The second a photographer fires the shutter on a camera, the resulting image—a high quality JPEG, not an uncompressed RAW file—is transported by ethernet to Getty’s central editing office in about 1.5 seconds. There, a team of three editors processes the photo. The first selects the best image and crops it for composition; the second editor color corrects; and the third adds metadata. The whole editing process is done in 30-40 seconds. Once the last editor is done, the image is blasted to the world. It takes about 90 seconds for the images to travel over redundant 100 Mbit/s dedicated lines to Getty’s data servers in the the United States.



‘Damn,’ sums it up. So, I still respect the events, am in awe of the work that goes into becoming a contender, and genuinely love when a human has exceeded what was once thought to be a limit. I still don’t understand it, or have any desire to do any of it, mind you. Running is fine if you are late for the train, or are training to survive a zombie apocalypse, or you’re 8. Running in circles for glory is questionable. Likewise cross country skiing is great, if you live in the Yukon and need to traverse snowy territory quickly to avoid bears. Doing it for fun tells me to avoid you at parties. Basically, I’m as impressed with the photography set-up as I am of the event it’s to cover.

Via: Gizmodo

Images Courtesy of: Kevin Jairaj for USA Today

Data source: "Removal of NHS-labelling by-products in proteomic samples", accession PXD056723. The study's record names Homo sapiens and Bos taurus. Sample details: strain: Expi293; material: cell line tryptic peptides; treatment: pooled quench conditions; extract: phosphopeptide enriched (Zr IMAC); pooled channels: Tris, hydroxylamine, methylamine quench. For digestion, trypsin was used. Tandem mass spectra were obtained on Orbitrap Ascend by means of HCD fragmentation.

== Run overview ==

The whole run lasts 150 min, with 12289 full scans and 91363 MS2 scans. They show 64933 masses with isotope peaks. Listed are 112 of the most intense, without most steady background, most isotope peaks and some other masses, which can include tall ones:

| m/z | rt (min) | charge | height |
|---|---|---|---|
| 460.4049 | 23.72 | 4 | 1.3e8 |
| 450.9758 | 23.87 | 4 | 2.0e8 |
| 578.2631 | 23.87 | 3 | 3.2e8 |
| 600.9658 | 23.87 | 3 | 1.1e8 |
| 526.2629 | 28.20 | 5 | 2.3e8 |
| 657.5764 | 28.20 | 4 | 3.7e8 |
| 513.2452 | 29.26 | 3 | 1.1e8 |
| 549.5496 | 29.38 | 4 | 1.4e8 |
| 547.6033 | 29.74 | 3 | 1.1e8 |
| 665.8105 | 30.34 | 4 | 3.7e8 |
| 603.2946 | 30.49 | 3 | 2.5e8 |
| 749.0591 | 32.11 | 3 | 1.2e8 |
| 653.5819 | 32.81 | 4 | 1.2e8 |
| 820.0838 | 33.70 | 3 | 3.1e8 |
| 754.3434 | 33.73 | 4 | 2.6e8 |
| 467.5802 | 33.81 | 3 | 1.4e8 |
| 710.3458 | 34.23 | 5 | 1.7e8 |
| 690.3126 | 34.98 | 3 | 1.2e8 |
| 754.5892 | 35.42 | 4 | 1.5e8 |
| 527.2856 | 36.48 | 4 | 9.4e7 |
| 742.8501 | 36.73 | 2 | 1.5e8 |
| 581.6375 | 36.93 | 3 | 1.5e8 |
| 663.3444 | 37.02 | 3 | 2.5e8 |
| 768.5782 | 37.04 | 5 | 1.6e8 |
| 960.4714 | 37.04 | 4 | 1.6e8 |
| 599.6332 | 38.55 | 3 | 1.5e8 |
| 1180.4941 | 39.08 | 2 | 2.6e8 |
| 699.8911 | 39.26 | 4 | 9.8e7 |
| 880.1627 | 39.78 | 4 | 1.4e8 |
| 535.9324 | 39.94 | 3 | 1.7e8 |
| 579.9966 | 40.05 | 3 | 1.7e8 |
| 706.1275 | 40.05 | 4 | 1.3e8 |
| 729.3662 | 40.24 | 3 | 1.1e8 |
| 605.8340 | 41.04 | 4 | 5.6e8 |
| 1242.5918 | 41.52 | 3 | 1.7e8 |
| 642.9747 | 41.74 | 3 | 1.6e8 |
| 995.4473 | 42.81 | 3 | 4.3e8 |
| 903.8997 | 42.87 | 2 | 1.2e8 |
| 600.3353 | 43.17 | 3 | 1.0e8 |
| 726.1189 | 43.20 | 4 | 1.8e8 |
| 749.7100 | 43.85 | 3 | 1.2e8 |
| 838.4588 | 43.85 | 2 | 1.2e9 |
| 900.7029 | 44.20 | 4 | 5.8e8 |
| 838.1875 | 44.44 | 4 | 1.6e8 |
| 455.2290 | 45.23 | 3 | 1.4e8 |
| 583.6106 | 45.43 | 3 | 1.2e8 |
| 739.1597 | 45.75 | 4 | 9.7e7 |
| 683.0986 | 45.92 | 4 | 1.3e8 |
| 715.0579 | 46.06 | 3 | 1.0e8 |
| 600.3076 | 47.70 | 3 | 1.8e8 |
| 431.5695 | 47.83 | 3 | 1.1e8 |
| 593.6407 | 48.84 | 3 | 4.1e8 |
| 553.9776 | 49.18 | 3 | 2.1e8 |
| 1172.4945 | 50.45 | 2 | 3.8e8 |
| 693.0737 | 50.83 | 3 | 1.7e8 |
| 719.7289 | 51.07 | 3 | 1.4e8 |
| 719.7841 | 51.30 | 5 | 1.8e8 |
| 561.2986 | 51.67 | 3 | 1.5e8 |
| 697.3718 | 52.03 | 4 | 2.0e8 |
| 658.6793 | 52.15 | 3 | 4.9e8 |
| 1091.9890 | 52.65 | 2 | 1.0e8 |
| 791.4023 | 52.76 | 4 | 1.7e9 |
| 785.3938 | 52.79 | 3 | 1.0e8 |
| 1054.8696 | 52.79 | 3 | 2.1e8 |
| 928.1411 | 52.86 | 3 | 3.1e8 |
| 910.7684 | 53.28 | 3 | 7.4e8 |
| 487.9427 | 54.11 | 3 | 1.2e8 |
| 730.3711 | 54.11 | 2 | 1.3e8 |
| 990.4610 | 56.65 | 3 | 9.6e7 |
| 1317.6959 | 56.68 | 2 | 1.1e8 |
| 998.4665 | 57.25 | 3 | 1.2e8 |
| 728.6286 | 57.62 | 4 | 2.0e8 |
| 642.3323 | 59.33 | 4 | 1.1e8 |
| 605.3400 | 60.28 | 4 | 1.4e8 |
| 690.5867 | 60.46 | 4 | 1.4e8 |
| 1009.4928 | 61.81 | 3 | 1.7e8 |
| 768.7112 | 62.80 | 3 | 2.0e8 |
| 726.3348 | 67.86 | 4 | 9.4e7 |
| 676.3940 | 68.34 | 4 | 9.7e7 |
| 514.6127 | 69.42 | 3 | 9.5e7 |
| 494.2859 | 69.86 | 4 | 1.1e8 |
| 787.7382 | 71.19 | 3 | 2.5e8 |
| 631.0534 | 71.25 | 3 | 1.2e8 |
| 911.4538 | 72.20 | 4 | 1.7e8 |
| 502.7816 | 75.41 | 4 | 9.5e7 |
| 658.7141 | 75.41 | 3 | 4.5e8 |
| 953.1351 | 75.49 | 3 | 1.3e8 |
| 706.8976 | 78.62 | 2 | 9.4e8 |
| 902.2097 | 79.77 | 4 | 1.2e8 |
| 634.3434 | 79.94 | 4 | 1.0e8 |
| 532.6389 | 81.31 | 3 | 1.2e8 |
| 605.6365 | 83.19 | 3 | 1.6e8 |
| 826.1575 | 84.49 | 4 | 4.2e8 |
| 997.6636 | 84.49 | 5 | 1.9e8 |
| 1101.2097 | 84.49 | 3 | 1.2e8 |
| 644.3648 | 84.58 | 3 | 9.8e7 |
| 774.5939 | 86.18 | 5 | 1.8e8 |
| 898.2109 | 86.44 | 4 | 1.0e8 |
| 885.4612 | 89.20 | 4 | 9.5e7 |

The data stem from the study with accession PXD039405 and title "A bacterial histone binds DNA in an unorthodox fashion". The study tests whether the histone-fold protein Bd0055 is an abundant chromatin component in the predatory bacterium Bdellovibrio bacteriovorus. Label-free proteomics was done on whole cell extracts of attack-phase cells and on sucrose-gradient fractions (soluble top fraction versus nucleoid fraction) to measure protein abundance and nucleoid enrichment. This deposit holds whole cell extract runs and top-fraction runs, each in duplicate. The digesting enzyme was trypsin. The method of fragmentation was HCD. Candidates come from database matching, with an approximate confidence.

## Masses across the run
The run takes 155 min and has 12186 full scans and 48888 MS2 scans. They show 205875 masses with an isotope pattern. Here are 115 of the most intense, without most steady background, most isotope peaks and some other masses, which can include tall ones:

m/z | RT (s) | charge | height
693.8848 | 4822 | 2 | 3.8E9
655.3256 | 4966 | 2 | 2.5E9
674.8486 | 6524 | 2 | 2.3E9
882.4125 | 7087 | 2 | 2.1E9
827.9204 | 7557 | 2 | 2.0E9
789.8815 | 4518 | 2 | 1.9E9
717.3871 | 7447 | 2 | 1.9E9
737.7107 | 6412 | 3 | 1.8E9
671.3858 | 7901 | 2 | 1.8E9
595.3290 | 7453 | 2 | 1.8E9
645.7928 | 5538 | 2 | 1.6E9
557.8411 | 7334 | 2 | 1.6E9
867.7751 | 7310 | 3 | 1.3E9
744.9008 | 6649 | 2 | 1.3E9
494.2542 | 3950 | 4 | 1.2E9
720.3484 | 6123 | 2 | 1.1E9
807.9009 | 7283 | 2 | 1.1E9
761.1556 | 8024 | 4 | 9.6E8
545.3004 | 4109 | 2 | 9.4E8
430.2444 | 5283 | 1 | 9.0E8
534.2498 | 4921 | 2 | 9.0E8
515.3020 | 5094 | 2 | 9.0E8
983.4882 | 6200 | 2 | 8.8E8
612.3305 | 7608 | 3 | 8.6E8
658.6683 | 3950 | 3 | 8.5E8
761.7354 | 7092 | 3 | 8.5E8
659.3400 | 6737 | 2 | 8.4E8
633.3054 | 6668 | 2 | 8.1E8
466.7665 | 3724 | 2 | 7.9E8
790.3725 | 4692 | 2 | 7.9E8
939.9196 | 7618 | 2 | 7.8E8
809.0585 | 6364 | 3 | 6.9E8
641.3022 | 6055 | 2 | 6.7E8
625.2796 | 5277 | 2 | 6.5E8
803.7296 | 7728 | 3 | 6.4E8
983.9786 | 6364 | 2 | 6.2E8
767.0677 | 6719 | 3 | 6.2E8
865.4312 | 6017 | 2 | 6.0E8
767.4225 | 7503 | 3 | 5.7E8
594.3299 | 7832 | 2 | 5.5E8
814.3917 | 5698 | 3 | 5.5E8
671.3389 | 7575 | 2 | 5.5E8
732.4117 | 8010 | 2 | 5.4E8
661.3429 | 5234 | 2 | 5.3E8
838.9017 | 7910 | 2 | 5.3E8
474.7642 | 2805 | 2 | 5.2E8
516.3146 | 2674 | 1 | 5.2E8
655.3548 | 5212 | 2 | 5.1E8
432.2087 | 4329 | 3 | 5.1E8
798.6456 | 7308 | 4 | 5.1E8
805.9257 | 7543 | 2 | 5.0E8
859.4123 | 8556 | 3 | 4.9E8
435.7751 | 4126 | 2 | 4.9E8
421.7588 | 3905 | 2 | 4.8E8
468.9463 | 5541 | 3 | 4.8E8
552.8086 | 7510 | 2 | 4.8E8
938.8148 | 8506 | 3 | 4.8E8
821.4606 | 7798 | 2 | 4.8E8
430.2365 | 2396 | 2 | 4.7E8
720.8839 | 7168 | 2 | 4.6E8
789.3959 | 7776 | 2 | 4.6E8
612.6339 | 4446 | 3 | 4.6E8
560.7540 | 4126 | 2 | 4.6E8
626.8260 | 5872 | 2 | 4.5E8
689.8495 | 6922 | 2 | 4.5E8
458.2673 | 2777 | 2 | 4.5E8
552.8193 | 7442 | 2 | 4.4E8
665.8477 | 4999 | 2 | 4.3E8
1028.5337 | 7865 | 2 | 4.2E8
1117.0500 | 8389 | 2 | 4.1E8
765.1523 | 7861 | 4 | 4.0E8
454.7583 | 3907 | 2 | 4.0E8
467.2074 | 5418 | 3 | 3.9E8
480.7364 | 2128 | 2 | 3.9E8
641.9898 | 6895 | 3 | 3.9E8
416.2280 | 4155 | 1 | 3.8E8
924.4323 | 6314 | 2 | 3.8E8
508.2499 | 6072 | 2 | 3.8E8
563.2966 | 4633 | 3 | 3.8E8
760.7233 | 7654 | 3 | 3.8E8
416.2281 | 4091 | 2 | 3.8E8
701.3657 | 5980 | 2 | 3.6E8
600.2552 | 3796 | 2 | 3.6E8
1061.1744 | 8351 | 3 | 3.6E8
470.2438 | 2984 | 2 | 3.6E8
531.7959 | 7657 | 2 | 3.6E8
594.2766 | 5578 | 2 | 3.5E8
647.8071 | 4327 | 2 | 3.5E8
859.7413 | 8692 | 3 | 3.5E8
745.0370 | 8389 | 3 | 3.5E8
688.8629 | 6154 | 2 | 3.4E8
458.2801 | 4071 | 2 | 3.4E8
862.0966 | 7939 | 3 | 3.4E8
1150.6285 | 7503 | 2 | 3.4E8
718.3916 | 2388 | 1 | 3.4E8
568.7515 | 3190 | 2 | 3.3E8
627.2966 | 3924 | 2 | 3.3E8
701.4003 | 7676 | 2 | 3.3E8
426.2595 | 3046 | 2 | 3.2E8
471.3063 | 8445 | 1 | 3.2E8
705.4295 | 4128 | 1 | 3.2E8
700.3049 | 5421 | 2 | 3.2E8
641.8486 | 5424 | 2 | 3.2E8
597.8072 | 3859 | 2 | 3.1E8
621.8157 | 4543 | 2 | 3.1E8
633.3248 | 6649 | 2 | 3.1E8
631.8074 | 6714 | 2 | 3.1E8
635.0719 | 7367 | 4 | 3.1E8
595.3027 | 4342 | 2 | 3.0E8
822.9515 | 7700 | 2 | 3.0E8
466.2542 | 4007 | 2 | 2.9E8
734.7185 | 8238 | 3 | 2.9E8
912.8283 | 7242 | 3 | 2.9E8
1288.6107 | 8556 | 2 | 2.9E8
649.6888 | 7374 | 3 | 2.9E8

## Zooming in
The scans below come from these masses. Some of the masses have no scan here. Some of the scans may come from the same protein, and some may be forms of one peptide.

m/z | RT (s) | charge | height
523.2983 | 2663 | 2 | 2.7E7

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A photographer and writer based in Miami, he can often be found at dog parks, and airports in London and Toronto. He is also a tremendous fan of flossing and the happiest guy around when the company’s good.

Q&A Discussions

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  1. Joseph Prusa

    Thanks for sharing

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  2. briana

    great photography so professional ;)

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  3. Arturo

    Wow! This truly makes me think (and worry) about the future of photography. It would be interesting to see if those deadlines are, in a way, making the photographers go for a fast shot instead of a quality one. Many could argue that an experienced shooter could do both, but who knows. On the other hand, newer cameras, like the Canon 70D, that come with integrated wifi, might be what photographers will be using next, to reduce those 3 minutes into 10 seconds. The time between pressing the shutter and sending the JPG from the camera directly to the newsroom.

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  4. Al Pettman

    Why start of with a paragraph like that ? We other reason nor to follow this site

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    • Penelope

      1) why negatively comment like this? 2) why not expand your scope? 3) why are you criticizing when your work is so bad? His writing is different and you don’t have to like it but this isn’t an instructional post. Maybe that’s why you don’t like it bc you know you need a lot more instruction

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  5. Hanssie

    That is crazy! 3 minutes –I’m hardpressed to get mine done in 3 days. Haha